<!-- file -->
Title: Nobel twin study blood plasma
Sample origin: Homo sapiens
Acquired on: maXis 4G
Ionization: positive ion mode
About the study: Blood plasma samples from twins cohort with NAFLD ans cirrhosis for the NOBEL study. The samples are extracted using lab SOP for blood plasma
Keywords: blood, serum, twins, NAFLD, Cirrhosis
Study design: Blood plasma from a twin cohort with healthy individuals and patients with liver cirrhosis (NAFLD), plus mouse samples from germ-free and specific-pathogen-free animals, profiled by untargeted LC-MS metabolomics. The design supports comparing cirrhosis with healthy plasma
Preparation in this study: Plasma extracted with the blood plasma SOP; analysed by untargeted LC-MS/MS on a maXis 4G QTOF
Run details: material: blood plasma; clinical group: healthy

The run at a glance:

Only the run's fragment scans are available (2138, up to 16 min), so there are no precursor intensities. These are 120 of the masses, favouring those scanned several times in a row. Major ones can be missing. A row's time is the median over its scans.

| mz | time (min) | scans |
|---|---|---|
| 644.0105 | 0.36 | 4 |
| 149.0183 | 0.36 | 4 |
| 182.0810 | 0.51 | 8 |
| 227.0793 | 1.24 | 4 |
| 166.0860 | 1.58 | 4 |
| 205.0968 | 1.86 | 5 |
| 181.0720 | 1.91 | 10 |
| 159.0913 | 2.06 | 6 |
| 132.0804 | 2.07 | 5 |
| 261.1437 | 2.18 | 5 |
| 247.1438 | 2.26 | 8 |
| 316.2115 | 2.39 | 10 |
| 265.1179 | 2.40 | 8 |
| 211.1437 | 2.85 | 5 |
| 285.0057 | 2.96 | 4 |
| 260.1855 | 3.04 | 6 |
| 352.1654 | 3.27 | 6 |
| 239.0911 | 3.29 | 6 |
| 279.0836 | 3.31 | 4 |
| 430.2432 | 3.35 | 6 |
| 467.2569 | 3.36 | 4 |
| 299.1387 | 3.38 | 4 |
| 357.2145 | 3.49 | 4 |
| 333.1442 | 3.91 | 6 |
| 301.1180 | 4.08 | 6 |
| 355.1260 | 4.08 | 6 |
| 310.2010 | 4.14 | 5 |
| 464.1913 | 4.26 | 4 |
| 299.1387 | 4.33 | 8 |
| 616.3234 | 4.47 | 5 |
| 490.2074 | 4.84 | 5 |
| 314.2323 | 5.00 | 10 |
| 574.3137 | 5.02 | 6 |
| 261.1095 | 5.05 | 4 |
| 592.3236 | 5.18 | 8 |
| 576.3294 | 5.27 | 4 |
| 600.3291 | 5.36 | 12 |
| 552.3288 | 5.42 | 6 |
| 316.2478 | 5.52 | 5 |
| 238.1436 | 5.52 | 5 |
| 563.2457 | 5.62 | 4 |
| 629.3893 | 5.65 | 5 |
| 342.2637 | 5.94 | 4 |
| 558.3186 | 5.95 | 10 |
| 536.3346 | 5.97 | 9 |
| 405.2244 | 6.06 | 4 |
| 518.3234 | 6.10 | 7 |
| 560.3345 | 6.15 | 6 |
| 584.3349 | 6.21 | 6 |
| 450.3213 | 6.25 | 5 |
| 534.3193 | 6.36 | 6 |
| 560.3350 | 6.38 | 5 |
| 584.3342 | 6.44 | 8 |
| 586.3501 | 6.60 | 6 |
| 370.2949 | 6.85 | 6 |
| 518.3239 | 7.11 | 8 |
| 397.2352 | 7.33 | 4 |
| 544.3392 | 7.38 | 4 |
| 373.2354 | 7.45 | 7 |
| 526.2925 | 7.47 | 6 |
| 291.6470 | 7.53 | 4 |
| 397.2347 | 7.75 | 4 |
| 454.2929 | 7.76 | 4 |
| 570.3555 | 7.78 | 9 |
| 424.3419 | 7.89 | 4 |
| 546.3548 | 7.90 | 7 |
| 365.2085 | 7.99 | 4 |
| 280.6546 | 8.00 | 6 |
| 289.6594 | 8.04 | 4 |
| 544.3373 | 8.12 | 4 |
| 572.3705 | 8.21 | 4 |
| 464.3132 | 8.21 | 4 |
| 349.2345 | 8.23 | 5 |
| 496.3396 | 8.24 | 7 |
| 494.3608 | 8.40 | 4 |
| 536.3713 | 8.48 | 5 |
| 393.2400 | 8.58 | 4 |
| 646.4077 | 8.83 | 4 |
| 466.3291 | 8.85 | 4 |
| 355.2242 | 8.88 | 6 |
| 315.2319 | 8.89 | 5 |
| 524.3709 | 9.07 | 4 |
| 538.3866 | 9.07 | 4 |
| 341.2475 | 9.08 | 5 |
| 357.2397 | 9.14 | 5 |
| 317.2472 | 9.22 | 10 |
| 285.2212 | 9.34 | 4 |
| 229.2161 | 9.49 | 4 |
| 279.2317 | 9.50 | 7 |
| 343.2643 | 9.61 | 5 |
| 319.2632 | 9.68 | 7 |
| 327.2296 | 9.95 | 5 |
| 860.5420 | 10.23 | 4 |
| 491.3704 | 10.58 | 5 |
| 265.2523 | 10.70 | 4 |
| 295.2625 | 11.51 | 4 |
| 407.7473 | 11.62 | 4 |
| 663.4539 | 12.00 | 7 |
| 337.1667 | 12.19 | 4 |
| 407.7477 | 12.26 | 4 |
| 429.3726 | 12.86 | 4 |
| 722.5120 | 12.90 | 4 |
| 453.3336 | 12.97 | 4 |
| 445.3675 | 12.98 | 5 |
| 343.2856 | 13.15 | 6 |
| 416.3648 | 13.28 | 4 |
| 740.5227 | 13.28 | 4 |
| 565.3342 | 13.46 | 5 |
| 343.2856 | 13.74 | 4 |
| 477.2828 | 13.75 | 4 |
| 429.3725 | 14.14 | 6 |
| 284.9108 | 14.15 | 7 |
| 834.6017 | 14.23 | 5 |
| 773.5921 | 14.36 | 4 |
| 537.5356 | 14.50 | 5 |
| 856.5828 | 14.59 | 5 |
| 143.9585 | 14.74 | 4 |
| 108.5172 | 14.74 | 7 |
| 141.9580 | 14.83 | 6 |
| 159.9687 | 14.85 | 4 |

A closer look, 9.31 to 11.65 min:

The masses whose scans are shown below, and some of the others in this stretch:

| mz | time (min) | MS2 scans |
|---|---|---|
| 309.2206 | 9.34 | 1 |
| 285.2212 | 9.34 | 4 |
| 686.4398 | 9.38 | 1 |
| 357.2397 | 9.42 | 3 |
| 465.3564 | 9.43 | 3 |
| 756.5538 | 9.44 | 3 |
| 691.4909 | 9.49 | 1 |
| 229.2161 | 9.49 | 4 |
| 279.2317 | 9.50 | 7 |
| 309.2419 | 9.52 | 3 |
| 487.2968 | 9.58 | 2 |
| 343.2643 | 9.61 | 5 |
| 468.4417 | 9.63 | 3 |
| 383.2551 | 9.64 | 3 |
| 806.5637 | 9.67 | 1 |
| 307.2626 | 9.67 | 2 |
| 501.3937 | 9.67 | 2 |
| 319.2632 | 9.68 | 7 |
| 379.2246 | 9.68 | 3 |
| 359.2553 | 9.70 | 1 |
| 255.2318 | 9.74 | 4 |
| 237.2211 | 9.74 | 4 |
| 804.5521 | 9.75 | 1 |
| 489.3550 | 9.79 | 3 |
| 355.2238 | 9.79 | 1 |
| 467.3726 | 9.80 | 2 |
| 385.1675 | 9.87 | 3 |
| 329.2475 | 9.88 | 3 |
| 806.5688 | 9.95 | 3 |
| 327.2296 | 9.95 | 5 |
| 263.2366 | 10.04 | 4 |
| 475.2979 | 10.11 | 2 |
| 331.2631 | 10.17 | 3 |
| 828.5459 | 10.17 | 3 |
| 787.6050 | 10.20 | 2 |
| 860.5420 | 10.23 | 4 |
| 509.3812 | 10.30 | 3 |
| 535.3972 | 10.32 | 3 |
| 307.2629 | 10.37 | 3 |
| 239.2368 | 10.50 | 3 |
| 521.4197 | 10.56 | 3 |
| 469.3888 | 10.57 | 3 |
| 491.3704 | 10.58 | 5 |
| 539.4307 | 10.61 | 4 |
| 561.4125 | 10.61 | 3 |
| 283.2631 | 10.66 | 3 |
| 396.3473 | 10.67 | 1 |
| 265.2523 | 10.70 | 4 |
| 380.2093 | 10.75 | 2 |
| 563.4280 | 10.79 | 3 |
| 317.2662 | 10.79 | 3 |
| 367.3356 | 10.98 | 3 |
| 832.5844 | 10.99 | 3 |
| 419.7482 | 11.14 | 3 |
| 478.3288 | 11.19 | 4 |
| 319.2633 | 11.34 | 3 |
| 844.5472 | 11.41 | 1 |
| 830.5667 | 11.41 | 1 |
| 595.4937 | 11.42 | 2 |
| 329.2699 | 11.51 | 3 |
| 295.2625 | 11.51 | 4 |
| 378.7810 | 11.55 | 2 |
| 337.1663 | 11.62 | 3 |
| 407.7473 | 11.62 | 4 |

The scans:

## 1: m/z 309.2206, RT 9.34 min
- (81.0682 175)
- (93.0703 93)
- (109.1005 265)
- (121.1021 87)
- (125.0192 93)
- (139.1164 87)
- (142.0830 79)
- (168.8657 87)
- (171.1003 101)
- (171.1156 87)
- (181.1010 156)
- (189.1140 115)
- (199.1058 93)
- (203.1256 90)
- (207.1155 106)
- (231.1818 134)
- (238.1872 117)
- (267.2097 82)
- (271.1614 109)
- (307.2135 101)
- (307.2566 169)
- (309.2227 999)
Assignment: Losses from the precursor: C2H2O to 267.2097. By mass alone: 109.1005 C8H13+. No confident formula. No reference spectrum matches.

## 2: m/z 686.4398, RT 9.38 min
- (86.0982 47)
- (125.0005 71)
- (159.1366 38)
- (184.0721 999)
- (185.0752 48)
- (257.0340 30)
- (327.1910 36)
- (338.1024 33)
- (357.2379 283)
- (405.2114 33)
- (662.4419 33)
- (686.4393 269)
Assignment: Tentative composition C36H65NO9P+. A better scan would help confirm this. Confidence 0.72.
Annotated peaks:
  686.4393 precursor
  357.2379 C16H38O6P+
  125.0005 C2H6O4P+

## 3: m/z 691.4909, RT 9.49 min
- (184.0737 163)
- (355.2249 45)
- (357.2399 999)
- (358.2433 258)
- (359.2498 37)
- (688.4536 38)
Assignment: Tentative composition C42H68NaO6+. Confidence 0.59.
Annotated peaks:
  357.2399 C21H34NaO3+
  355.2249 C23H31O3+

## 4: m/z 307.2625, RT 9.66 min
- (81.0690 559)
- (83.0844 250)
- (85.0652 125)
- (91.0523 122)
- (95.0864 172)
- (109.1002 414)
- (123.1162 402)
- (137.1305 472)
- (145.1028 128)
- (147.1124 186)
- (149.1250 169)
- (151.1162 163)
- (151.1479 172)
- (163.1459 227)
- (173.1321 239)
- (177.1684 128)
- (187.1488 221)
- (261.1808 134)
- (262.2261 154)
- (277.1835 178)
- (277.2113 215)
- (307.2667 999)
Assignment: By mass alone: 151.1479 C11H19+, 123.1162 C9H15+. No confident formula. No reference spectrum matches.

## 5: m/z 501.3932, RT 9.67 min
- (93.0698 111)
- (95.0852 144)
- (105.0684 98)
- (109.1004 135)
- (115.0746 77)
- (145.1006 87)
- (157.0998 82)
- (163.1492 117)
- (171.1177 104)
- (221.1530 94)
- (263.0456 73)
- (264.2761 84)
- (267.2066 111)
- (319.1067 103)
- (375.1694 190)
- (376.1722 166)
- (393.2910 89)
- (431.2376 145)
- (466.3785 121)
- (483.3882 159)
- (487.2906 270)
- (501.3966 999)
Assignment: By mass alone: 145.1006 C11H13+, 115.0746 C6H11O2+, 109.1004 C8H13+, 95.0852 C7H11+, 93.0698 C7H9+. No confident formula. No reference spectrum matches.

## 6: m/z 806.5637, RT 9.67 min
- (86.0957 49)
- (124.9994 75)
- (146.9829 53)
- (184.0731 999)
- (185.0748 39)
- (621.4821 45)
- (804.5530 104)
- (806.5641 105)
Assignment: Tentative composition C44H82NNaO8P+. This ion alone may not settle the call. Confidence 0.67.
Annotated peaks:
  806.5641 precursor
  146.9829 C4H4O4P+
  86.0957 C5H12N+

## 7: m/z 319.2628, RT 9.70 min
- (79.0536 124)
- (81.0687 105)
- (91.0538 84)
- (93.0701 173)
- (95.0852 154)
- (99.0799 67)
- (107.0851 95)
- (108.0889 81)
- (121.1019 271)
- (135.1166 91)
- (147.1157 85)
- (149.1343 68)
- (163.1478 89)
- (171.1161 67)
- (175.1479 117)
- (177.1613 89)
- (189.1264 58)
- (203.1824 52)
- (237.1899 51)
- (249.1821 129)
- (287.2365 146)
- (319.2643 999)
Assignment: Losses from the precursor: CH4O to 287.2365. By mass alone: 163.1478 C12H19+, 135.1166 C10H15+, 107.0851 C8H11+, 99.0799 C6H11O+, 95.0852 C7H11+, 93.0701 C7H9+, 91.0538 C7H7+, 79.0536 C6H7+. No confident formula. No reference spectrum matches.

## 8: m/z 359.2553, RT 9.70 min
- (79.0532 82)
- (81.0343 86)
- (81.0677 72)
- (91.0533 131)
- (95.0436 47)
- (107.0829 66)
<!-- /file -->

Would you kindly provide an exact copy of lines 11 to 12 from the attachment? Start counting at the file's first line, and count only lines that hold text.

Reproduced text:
Only the run's fragment scans are available (2138, up to 16 min), so there are no precursor intensities. These are 120 of the masses, favouring those scanned several times in a row. Major ones can be missing. A row's time is the median over its scans.

| mz | time (min) | scans |